Author Topic: Britons vs Byzantines  (Read 103 times)

Chris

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Britons vs Byzantines
« on: October 03, 2019, 06:04:24 PM »
On both the wargaming and writing front, it had not been a good couple of weeks. First, a contest using Tactica II that featured Early Byzantines and Later Sassanids had failed to keep me - no pun intended - engaged. (It appears that I am definitely not a fan of throwing handfuls of dice to resolve missile fire and or melees.) Then, there was the work on researching and drafting the initial pages of an intended article (or articles) on terrain. This was proving to be difficult going indeed, again, pun unintended but completely appropriate. My amateur efforts to traverse this particular ground were not helped very much by the idea or impression - if not actual evidence - that I would just be rehashing what had already been said or written by others with much greater levels of experience and knowledge.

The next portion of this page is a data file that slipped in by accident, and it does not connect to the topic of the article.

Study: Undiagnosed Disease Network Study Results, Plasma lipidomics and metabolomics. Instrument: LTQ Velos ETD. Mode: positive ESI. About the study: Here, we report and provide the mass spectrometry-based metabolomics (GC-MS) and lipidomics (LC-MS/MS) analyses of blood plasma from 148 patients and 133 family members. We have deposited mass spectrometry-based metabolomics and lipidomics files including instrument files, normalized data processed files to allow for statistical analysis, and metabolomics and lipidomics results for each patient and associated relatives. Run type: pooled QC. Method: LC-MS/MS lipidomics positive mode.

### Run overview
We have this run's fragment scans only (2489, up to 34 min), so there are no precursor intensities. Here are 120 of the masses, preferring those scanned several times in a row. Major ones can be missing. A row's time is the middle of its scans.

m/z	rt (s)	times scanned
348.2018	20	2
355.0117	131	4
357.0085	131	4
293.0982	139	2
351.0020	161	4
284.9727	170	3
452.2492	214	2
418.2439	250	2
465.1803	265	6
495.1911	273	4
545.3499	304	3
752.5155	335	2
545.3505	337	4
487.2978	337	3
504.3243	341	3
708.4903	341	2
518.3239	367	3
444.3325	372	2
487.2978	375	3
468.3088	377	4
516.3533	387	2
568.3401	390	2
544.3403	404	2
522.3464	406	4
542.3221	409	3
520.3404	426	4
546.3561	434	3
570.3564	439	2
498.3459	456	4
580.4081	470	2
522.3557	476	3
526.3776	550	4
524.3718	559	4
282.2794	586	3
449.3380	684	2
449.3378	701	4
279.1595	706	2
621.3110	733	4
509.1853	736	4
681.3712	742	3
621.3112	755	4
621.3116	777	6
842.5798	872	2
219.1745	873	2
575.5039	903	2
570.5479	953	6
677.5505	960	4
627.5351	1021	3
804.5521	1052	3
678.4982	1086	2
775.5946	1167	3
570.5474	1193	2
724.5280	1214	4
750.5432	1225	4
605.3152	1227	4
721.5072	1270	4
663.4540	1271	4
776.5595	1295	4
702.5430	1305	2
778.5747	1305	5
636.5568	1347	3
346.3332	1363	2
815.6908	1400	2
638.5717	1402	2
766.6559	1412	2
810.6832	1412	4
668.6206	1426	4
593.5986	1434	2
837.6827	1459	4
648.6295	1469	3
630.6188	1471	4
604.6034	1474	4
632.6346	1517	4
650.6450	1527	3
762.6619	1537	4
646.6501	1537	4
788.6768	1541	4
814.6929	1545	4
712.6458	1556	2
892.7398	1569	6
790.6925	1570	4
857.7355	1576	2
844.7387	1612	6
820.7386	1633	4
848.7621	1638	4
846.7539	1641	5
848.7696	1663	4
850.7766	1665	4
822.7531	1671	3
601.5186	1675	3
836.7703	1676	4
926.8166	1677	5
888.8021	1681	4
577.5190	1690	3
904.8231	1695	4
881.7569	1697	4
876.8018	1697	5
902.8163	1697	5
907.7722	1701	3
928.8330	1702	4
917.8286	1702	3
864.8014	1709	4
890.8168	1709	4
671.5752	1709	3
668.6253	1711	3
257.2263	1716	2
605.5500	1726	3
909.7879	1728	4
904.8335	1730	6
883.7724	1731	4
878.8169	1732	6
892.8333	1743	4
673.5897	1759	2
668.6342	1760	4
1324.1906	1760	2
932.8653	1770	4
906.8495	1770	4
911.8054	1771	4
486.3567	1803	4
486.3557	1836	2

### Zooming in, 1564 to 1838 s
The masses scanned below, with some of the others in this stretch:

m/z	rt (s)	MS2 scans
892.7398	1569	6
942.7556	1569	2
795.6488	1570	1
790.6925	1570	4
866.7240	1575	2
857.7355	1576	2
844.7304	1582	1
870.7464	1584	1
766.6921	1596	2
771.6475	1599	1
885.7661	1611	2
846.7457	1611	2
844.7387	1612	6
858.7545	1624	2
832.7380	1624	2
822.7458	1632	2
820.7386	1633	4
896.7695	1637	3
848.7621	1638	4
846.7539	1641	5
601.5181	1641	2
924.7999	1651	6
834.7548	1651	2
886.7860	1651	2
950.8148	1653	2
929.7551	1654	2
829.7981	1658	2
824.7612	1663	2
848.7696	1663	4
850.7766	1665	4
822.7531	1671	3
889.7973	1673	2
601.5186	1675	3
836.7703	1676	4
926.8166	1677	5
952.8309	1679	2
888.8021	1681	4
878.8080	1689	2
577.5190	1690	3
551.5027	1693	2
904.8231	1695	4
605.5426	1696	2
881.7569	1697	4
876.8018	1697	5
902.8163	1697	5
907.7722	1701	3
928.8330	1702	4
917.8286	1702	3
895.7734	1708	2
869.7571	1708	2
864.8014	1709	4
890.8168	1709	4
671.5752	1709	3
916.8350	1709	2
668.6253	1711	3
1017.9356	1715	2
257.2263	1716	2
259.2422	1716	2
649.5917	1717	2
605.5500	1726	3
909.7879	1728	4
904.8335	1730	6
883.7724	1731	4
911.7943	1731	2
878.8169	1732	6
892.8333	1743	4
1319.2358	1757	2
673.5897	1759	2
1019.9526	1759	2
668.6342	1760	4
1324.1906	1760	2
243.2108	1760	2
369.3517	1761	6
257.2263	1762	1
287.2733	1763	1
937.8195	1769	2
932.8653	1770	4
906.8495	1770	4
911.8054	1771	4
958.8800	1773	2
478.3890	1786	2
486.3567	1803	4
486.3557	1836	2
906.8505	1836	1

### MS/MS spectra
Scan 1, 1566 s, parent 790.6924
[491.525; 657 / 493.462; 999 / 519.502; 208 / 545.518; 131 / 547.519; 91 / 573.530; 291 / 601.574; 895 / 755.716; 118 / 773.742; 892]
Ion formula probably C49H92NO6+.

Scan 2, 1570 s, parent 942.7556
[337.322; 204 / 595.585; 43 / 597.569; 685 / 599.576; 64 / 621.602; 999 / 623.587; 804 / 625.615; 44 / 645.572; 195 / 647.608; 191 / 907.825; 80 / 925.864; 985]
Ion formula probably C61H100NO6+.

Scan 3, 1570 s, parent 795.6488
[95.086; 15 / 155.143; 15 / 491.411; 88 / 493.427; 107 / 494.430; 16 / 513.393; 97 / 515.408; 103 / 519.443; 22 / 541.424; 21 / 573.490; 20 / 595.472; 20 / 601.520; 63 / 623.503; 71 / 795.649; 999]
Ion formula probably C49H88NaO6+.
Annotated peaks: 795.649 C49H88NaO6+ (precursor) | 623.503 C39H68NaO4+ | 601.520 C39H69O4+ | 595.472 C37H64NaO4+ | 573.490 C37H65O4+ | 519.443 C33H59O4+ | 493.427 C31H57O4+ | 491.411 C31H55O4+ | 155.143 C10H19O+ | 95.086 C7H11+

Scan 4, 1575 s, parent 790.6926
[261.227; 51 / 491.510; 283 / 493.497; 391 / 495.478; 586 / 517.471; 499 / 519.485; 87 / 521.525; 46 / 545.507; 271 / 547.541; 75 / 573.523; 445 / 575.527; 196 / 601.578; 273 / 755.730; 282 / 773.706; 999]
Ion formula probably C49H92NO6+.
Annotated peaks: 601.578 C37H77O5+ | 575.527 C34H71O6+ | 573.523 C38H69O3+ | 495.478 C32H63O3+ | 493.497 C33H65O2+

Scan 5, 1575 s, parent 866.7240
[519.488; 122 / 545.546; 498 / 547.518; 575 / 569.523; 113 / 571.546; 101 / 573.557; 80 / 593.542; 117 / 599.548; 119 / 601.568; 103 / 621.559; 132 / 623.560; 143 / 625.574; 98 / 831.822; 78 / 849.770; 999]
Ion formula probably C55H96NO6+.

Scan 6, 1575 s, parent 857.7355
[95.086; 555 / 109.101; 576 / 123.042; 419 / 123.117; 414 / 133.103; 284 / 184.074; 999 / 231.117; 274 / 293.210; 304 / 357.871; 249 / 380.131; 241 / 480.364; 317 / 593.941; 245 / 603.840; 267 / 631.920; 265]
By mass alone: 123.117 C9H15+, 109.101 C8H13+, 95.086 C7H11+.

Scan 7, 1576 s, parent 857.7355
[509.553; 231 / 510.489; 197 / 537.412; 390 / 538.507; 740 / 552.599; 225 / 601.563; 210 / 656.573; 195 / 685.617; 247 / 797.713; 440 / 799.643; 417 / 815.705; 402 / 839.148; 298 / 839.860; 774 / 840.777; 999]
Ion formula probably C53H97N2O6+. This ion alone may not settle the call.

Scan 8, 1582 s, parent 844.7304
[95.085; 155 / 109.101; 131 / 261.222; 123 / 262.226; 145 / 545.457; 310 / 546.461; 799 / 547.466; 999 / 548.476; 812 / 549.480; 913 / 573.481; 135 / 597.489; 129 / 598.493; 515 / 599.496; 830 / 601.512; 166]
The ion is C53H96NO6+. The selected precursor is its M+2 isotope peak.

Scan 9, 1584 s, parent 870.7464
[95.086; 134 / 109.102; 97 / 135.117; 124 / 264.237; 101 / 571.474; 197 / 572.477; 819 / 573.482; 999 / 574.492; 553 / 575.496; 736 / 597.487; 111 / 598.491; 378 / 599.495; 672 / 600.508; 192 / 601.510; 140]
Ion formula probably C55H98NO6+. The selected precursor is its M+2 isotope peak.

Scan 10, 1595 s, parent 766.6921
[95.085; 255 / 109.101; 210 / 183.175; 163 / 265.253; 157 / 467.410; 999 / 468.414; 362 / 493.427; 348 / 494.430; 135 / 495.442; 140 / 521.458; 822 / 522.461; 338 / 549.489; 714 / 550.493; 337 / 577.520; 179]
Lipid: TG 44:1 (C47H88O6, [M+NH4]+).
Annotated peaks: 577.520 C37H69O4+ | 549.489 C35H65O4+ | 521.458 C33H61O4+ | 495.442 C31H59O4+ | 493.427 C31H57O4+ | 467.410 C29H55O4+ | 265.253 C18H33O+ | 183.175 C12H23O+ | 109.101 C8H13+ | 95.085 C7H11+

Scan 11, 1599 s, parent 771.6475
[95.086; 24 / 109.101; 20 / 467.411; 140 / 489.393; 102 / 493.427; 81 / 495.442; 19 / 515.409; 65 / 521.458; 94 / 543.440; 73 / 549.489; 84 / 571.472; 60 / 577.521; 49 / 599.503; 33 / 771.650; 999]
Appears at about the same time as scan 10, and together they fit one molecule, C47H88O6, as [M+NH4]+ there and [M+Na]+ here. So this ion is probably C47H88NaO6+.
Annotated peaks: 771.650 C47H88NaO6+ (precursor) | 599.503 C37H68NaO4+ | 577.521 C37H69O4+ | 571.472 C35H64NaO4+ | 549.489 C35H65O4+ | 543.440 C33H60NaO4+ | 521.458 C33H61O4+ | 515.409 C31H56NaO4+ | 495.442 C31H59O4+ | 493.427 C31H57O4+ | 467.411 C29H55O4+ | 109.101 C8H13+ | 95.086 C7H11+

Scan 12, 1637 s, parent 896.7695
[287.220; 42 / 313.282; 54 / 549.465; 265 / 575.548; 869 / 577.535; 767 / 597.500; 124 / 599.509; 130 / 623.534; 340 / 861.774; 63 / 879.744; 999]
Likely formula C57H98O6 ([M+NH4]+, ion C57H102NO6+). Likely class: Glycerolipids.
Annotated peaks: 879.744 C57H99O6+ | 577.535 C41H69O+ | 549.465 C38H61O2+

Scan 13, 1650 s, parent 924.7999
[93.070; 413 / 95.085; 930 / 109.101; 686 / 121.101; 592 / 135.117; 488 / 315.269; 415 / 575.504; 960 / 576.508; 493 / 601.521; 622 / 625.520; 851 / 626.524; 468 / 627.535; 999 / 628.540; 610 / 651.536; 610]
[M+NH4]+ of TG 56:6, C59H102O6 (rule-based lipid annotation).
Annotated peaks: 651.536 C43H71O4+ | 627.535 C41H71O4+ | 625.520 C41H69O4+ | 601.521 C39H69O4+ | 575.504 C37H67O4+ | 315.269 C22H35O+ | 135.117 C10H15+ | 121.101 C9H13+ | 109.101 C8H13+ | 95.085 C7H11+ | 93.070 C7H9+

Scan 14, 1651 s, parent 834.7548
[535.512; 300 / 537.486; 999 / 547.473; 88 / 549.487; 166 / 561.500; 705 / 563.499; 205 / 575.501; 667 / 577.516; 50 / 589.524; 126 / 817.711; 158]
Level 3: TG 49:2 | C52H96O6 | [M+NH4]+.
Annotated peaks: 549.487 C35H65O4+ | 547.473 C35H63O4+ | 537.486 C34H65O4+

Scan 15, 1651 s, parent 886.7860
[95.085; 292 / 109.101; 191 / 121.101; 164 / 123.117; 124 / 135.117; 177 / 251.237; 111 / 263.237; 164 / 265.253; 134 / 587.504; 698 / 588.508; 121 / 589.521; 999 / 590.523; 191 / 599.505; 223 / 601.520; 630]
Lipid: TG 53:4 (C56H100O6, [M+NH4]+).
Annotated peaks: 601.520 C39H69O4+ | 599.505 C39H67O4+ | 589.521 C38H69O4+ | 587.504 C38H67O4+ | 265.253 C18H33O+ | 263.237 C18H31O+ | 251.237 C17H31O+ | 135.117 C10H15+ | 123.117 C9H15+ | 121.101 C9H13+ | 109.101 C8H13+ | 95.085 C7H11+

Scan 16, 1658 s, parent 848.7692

To distract myself from these disappointments (to be certain, they were less than minor in the grand scheme of things and very much paled in comparison to other concerns), I decided to embark on a new project. As the title of this post indicates, this solo wargame would be a contest wherein Ancient Britons faced off against Early Byzantines. This particular speculative match was inspired by rereading Chapter 5 of Wargames Tactics. (I had been looking at how the venerable Charles Grant and his colleagues had determined the terrain for the three ancient wargames described in this excellent book.) As to rules, well, I considered a few options, weighing the perceived pros and cons of each set, and then fell back on my tried and trusted spiral-bound copy of Armati 2nd Edition. Being an admitted enthusiast of large actions, I decided that the barbarian army would consist of a centre command (this would be a double-size army with 150 bonus points) and two flank or wing commands with the strength of a regular-size army plus either 50 or 75 bonus points. The civilized force would have a double-size army reinforced by 120 bonus points. The wings of this central command would consist of a regular army supported by 60 and 80 bonus points, respectively. Terrain being very much on my mind, indeed, at the risk of further annoying the reader, I might remark that I was “bogged”down with regard to what angle or angles I wanted to pursue, I debated how to approach setting up the landscape for this fictional engagement. On the one hand, I could follow the guidelines and procedures detailed in the Armati 2nd Edition rulebook. This would give the Britons several woods as their core terrain. They could take and position up to eight more woods from their bonus terrain list. On the other hand, I could draft a quick list of historical battlefields and roll a single d6 or 2d6 and let the result determine the nature of the ground. A third option would see these two armies meet on a perfectly flat and featureless tabletop. After thinking about it for a day or so, I decided to employ the procedures found in the pages of the rulebook.